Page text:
But…you knew there was a but coming, didn’t you? It wasn’t the big blue tsunami we were all hoping for, that we thought it might be after the Virginia elections and other races earlier in the cycle. I believe there were three big reasons for this, and whether we solve these issues will determine whether we beat Trump in 2020. Here’s my three:
1. We have to face Trump’s overt racism head-on if we’re going to effectively counter its sting. Racism is the single most powerful political argument in the history of America, and tragically it still works when you don’t answer it. Democrats have to stop being scared of dealing directly and forcefully with racism. It does not work to avoid these issues when Trump is talking loudly and aggressively about them every day, and the Senate races clearly show that fact. I would add that it especially does not work to buy into the racist fear-mongering the way Donnelly and McCaskill did in the last weeks of their campaigns: they were in races where they were essentially tied in the polling when they decided to agree with Trump on the caravan and birth citizenship, and ended going downhill from there. McCaskill lost by six points, Donnelly by 8.4. It reminded me of when Alison Grimes in her race against Mitch McConnell in 2014 refused to say if she had voted for Obama. She went from tied in the polls to losing by 15.5%. If Democratic base voters perceive you as too gutless to stand up for them, they will not turn out for you in big numbers.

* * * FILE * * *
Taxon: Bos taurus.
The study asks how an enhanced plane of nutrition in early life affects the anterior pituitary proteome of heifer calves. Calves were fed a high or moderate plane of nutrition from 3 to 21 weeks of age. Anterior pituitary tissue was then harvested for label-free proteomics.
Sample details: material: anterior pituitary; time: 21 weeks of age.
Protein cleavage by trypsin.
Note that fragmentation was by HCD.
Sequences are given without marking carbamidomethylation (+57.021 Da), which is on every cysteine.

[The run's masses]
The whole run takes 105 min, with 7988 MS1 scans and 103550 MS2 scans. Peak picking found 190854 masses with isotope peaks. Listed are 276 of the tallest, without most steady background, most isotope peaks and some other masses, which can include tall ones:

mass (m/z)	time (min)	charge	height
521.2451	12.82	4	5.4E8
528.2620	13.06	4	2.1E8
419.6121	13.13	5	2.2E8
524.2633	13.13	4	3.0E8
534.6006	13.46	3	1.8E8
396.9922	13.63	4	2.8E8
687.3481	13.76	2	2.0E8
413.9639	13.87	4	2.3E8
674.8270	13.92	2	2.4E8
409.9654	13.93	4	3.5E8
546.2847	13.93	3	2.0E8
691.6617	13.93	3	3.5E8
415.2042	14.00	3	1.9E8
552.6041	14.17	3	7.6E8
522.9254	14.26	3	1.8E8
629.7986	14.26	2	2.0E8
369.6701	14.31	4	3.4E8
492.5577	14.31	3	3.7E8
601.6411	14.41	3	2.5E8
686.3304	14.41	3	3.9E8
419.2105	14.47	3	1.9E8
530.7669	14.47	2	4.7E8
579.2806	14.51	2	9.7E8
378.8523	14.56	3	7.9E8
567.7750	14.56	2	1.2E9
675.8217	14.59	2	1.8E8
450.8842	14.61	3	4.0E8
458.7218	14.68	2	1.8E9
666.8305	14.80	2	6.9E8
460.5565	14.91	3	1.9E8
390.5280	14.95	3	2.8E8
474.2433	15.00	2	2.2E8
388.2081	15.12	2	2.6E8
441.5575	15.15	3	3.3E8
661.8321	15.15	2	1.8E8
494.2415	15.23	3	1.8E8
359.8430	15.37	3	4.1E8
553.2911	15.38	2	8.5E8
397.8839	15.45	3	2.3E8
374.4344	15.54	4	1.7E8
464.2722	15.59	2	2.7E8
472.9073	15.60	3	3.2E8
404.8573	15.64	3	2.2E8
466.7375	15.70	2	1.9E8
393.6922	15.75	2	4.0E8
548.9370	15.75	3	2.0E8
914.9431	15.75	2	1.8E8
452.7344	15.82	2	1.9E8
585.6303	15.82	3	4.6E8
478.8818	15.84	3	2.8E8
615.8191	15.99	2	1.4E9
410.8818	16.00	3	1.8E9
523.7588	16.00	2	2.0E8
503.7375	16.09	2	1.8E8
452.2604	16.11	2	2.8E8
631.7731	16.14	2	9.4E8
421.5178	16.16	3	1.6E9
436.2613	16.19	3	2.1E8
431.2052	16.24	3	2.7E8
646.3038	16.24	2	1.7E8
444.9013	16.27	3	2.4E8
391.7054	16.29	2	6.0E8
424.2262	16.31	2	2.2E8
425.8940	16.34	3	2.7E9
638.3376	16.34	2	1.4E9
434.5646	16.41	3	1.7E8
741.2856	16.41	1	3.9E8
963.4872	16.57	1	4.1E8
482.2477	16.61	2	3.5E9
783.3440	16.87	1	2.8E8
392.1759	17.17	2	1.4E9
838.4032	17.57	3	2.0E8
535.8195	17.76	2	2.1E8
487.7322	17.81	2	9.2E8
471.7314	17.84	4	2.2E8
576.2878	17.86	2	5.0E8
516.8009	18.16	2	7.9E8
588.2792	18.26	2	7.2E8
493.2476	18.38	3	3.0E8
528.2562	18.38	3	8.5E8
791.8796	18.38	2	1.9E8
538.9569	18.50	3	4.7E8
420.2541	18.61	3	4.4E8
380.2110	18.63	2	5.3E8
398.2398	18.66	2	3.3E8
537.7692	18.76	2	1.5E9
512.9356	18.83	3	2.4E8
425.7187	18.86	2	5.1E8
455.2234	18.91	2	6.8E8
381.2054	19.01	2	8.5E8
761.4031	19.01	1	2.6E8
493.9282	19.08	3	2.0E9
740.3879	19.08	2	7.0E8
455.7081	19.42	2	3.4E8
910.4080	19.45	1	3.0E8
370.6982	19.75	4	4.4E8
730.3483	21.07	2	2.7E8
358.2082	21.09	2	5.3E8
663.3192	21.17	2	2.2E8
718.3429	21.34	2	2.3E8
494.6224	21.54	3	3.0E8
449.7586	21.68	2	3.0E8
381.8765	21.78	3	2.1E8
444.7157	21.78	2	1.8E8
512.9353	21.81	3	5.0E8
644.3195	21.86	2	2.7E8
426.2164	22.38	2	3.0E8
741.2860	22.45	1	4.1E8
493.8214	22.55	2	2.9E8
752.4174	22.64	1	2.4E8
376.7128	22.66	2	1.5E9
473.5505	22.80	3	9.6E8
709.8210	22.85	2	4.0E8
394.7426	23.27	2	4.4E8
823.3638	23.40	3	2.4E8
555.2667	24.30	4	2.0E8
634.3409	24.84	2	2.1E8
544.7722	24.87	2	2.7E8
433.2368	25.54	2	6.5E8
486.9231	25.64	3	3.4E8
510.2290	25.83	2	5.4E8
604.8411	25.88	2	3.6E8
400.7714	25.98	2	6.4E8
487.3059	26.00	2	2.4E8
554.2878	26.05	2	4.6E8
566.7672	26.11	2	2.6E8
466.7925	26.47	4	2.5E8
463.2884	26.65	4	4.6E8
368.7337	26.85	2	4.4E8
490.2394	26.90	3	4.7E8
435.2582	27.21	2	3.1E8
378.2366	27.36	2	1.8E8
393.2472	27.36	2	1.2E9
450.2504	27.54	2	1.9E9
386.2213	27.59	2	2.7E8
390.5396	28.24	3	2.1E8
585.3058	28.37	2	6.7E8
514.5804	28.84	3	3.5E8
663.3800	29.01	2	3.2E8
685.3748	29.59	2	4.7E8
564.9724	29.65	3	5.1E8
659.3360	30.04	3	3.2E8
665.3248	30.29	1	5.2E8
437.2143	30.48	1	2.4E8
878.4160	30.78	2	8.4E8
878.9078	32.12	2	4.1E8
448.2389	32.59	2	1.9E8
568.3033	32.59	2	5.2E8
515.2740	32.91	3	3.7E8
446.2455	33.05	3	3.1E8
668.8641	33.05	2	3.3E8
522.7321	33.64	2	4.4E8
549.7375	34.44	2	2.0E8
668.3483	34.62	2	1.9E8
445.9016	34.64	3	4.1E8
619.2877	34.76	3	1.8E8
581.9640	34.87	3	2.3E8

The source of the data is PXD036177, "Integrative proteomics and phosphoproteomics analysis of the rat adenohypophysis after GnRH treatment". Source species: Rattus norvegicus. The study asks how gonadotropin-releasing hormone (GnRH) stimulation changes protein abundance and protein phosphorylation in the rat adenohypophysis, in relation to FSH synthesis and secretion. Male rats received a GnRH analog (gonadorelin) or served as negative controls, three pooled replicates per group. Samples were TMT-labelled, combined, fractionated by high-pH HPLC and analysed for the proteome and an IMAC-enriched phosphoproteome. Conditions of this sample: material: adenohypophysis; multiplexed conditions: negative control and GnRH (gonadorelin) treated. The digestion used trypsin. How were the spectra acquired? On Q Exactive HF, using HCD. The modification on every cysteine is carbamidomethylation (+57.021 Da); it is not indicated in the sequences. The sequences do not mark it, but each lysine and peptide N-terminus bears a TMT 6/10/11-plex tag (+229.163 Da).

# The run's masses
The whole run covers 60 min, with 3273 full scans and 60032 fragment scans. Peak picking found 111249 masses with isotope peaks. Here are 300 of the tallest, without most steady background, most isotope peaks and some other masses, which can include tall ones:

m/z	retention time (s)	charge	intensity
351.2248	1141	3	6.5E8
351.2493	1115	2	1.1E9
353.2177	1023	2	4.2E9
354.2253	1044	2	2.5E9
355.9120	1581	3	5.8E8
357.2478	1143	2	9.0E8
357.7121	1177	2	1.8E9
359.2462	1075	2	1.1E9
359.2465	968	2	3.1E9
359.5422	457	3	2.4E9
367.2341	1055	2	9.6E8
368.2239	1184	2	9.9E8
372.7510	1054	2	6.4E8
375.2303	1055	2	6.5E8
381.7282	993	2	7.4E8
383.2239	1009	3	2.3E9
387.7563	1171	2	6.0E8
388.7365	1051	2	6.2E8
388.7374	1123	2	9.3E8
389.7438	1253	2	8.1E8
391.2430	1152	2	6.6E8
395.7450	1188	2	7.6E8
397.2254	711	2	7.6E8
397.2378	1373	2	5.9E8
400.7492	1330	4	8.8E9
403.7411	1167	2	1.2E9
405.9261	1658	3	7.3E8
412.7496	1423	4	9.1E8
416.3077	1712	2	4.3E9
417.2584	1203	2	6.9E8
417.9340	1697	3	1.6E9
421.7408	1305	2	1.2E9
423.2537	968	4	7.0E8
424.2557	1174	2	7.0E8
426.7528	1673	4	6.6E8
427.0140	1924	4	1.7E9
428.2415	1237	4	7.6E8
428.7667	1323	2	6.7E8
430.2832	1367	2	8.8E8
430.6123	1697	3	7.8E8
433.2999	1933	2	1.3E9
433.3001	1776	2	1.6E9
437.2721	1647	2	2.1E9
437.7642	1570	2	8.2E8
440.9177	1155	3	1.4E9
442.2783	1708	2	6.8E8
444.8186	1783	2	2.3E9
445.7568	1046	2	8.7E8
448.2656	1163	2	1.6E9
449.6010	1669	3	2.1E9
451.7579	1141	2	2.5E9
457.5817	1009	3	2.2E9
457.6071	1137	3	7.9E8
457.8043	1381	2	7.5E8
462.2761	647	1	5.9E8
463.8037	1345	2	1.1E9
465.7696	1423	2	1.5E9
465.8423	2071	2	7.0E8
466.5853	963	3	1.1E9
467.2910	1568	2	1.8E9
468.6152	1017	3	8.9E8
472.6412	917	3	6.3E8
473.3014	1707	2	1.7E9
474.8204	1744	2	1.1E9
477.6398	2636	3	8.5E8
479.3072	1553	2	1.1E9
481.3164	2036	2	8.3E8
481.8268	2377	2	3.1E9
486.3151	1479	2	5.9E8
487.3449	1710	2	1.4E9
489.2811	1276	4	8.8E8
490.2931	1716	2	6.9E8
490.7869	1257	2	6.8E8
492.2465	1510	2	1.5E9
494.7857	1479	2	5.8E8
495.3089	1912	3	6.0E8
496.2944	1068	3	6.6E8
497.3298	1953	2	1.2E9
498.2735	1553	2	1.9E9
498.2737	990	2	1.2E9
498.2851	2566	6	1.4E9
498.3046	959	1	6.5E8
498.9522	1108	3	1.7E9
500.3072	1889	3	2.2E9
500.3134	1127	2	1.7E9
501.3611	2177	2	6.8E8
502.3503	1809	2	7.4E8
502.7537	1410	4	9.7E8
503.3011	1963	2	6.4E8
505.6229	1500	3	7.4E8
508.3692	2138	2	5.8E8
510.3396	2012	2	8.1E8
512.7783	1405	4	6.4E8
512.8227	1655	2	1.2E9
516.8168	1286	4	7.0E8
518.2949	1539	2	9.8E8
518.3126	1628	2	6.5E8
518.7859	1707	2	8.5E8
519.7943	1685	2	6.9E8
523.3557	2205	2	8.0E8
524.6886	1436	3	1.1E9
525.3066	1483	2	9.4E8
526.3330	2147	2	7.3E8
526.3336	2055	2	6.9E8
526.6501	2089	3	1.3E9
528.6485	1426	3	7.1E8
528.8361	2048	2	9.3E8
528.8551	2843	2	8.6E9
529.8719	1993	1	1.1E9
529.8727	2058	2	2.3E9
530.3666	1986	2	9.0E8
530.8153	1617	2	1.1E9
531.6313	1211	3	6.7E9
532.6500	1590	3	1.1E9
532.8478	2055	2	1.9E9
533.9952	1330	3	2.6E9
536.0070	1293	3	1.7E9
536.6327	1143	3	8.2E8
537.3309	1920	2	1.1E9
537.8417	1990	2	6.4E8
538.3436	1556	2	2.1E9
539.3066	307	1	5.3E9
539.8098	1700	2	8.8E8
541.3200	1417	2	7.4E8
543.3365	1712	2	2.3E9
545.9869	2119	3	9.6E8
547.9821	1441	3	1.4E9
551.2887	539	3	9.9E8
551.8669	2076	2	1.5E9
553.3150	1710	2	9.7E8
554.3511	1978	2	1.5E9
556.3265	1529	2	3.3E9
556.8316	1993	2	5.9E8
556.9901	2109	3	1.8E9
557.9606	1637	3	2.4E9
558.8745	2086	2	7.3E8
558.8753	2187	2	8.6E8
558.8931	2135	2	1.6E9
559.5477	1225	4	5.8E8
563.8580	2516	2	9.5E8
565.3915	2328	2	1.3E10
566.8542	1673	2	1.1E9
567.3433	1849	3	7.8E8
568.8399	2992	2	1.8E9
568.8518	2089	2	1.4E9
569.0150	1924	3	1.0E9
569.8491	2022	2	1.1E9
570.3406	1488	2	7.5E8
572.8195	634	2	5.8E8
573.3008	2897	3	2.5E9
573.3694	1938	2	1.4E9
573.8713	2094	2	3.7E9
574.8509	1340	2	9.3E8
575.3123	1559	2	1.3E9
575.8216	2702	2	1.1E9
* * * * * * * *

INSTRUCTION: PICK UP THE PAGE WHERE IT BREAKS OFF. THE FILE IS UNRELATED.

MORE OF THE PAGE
What we need to do in terms of racism is talk about it intentionally, and actually lead with it in our messaging. We can’t just say it’s bad, though. A groundbreaking Demos report showed the way. They found that a message that leads with Trump’s racism and how it’s being used to divide people works far better than approaches that ignore racism. We should be starting with everyone’s common humanity: whether black, brown, Asian, or white, we all want to build a better life for ourselves and our families. But politicians like Trump are trying to divide us, trying to say some people are worth more than others and deserve more than others. And he’s doing it to gain power and help enrich himself and his donors.